So grab a cocktail, celebrate the end of Prohibition, and revel in the ability to drink legally!  Cheers to Repeal Day!


An Antibiotic Cocktail -- The Penicillin

Just as alcohol can provide temporary relief from some conditions, e.g. sobriety (ha!), antibiotic drugs can cure all sorts of nasty physical conditions. Sam Ross is not a doctor, but he is a legendary New York City bartender who created the Penicillin.  I'm sure Dr. Alexander Fleming, who discovered penicillin in 1928 (and no relation to Ian Fleming, the author of the James Bond novels), would approve.

Penicillin2 ounces blended Scotch (I prefer Monkey Shoulder)
.75 ounces honey syrup
Ginger (see below for options)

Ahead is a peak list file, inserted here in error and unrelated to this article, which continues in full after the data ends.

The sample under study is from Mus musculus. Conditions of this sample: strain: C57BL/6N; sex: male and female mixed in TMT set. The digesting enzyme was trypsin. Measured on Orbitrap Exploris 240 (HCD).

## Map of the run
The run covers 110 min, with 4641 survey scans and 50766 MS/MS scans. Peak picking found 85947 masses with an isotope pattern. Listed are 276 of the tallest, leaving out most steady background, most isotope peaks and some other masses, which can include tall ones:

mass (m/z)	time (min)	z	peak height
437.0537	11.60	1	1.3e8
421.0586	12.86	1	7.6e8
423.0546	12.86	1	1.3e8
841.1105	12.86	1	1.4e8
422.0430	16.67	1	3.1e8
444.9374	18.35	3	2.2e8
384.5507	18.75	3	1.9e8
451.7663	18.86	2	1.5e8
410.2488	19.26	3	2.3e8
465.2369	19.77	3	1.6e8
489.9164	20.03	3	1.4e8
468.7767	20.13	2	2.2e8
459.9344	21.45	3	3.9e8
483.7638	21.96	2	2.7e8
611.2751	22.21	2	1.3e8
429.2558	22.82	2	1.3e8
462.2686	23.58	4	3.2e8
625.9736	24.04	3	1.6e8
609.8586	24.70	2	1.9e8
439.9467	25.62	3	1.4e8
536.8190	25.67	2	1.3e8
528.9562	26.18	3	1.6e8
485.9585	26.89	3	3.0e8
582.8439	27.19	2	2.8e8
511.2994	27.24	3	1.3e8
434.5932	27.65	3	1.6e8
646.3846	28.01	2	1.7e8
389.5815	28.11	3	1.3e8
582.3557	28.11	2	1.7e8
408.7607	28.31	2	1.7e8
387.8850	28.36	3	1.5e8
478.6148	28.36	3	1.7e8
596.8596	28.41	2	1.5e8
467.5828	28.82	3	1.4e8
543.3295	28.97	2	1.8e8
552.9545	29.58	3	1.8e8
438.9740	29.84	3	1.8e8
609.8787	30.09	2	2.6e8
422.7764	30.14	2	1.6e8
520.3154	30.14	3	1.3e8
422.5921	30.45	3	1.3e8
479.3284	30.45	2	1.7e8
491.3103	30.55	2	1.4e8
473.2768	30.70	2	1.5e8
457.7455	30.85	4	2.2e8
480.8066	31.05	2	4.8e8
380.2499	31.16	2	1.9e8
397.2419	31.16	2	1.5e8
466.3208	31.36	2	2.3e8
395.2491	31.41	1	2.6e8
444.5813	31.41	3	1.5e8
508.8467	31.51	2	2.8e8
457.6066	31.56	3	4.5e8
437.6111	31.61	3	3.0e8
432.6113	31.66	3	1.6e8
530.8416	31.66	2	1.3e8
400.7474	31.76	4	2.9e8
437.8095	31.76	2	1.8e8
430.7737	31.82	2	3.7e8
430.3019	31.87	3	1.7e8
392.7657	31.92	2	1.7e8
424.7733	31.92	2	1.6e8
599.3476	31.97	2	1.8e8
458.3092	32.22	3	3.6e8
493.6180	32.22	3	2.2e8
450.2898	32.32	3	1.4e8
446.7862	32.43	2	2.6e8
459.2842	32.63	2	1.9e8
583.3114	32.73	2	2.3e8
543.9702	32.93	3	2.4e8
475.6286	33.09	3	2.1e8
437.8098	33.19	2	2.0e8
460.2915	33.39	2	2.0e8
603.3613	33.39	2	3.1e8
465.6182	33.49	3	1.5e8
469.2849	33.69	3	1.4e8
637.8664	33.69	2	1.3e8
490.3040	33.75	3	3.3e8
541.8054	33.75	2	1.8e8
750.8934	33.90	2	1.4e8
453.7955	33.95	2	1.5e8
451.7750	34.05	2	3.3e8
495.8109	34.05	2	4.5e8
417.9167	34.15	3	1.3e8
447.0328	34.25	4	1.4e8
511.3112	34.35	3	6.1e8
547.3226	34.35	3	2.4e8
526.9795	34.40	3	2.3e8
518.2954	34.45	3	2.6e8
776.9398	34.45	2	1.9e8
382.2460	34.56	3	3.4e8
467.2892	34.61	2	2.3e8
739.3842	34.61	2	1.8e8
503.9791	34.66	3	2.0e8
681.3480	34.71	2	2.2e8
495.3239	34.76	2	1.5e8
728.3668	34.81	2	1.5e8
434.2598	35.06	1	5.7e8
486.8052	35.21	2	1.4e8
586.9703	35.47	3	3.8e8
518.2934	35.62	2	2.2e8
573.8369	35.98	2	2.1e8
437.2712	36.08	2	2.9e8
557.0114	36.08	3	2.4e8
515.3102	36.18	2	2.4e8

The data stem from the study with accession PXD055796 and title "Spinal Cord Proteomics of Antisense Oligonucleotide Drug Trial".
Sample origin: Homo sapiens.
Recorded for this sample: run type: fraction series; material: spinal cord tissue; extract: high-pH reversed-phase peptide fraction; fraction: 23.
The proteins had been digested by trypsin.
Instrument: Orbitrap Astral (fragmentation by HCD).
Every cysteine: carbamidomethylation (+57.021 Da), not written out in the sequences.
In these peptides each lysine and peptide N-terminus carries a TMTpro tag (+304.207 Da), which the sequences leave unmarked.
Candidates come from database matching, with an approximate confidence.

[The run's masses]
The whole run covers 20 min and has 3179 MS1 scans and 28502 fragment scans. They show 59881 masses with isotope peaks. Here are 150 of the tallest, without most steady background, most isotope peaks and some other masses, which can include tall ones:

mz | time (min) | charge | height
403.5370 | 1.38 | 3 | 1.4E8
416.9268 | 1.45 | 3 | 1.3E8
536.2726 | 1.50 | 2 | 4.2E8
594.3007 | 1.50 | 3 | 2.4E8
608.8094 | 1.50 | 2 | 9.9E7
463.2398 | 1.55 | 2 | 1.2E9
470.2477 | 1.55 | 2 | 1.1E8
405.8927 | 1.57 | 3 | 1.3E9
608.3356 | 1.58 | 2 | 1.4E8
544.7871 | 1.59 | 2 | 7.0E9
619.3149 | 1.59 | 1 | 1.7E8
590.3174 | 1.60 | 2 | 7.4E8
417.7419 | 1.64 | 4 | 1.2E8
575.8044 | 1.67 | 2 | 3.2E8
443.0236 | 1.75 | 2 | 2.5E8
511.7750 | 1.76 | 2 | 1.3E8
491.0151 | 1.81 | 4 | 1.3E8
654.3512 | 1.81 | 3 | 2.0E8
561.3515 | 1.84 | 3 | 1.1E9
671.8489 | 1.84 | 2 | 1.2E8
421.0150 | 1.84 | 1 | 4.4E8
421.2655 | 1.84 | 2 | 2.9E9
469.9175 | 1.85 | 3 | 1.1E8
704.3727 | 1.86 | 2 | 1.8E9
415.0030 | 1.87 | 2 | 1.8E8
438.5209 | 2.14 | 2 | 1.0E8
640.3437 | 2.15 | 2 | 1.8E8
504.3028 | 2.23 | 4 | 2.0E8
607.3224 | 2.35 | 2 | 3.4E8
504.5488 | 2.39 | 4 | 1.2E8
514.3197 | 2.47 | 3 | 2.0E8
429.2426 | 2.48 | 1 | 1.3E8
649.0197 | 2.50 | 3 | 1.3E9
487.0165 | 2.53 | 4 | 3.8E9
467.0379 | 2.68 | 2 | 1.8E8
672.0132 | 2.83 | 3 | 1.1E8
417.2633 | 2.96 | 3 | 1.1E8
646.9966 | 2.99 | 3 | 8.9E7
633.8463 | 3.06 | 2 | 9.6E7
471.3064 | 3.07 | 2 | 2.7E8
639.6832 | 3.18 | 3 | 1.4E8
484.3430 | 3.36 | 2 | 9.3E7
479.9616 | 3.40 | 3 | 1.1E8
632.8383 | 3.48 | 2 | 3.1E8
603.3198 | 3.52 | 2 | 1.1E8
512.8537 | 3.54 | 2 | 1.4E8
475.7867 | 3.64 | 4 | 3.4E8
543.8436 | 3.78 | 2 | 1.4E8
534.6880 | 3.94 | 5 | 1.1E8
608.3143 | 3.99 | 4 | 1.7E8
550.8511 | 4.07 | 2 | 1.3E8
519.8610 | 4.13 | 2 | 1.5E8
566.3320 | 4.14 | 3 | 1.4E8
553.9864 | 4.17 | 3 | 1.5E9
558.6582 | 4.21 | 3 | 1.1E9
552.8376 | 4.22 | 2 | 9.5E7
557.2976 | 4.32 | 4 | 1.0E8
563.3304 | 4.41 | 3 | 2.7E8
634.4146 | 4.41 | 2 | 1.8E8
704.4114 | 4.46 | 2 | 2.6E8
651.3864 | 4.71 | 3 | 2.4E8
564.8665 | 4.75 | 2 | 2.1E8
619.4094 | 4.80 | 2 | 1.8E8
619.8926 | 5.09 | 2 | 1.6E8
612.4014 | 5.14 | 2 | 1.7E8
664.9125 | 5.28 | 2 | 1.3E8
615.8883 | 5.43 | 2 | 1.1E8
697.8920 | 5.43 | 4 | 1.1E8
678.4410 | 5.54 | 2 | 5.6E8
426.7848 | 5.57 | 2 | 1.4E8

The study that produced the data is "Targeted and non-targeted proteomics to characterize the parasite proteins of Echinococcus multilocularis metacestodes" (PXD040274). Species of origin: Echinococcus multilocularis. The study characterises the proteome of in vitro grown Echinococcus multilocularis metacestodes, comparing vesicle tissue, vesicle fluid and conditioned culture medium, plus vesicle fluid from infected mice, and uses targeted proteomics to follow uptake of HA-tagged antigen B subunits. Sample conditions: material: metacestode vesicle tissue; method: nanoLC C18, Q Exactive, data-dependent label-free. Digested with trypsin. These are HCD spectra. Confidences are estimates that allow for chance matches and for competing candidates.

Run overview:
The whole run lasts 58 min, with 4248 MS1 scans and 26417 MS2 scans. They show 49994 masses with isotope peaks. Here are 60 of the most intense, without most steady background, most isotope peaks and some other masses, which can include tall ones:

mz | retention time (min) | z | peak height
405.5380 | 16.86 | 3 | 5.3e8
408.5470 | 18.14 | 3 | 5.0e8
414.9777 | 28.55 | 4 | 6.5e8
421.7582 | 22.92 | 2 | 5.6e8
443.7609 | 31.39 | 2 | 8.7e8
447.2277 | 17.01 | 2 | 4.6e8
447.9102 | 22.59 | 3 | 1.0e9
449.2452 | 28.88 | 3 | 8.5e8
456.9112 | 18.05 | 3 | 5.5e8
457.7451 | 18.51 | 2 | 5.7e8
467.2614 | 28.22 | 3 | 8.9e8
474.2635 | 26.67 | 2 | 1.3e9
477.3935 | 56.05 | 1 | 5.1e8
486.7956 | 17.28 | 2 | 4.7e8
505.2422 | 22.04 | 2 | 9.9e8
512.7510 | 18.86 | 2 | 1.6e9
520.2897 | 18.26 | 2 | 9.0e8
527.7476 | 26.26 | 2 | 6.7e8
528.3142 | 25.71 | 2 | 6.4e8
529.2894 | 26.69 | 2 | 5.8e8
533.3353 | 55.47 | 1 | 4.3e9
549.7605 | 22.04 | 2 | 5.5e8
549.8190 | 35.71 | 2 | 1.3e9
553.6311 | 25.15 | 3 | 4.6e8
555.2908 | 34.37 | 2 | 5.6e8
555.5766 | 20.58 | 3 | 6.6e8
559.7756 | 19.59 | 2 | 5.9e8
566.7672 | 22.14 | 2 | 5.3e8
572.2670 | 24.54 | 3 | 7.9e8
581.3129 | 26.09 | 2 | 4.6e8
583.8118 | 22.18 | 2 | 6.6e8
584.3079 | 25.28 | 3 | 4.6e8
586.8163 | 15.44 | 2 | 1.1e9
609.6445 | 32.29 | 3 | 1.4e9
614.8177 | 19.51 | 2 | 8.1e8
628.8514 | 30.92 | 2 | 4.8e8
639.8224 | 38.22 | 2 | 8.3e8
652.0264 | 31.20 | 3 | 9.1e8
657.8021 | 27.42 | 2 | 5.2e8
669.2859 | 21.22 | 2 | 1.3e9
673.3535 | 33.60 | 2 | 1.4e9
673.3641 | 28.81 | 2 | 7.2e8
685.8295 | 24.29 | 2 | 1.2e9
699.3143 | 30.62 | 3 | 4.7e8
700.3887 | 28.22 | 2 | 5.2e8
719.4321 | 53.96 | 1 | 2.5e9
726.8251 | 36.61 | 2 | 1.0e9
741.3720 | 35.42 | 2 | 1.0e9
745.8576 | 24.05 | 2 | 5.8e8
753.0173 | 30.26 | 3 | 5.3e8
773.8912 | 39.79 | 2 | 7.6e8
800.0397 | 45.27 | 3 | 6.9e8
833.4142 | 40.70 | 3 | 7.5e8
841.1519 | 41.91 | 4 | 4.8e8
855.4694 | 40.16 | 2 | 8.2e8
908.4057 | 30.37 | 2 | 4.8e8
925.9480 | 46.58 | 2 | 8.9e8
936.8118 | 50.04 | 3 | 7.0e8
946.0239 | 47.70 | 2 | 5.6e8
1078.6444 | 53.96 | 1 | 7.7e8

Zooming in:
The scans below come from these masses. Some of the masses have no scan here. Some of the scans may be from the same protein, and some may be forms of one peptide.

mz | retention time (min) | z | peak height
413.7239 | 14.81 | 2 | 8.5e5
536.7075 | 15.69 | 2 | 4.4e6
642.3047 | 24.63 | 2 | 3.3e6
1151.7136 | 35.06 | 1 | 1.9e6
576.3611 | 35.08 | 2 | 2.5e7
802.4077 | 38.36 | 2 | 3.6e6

Juice from 1/2 lemon
.25 ounces smoky Scotch (I used Laphroaig 10)

Combine everything except the smoky Scotch in a shaker with ice, shake with the force of penicillin destroying bacteria, strain into a chilled glass, then float the smoky Scotch on top (hold a spoon upside down over the glass and pour slowly).  Candied ginger or lemon garnish optional.

You have two options for the ginger.  First, use .75 ounces of a ginger liqueur such as Barrow's Intense (full disclosure -- I am a small investor).  Second, muddle two or three small pieces of fresh ginger in the shaker before adding the other ingredients.  I prefer the first option because Barrow's Intense gives you a strong and consistent ginger taste with slightly less effort.

Speaking of effort, making honey syrup doesn't take much of it. Just follow the recipe I used for A Thief In The Night.  The smoky Scotch, which is a key ingredient in cocktails such as the Fireside Chat, helps bring everything together to make the Penicillin a tasty and warming cocktail.

Penicillin -- it's good for what ails you.


Dare To Be Different -- The Renegade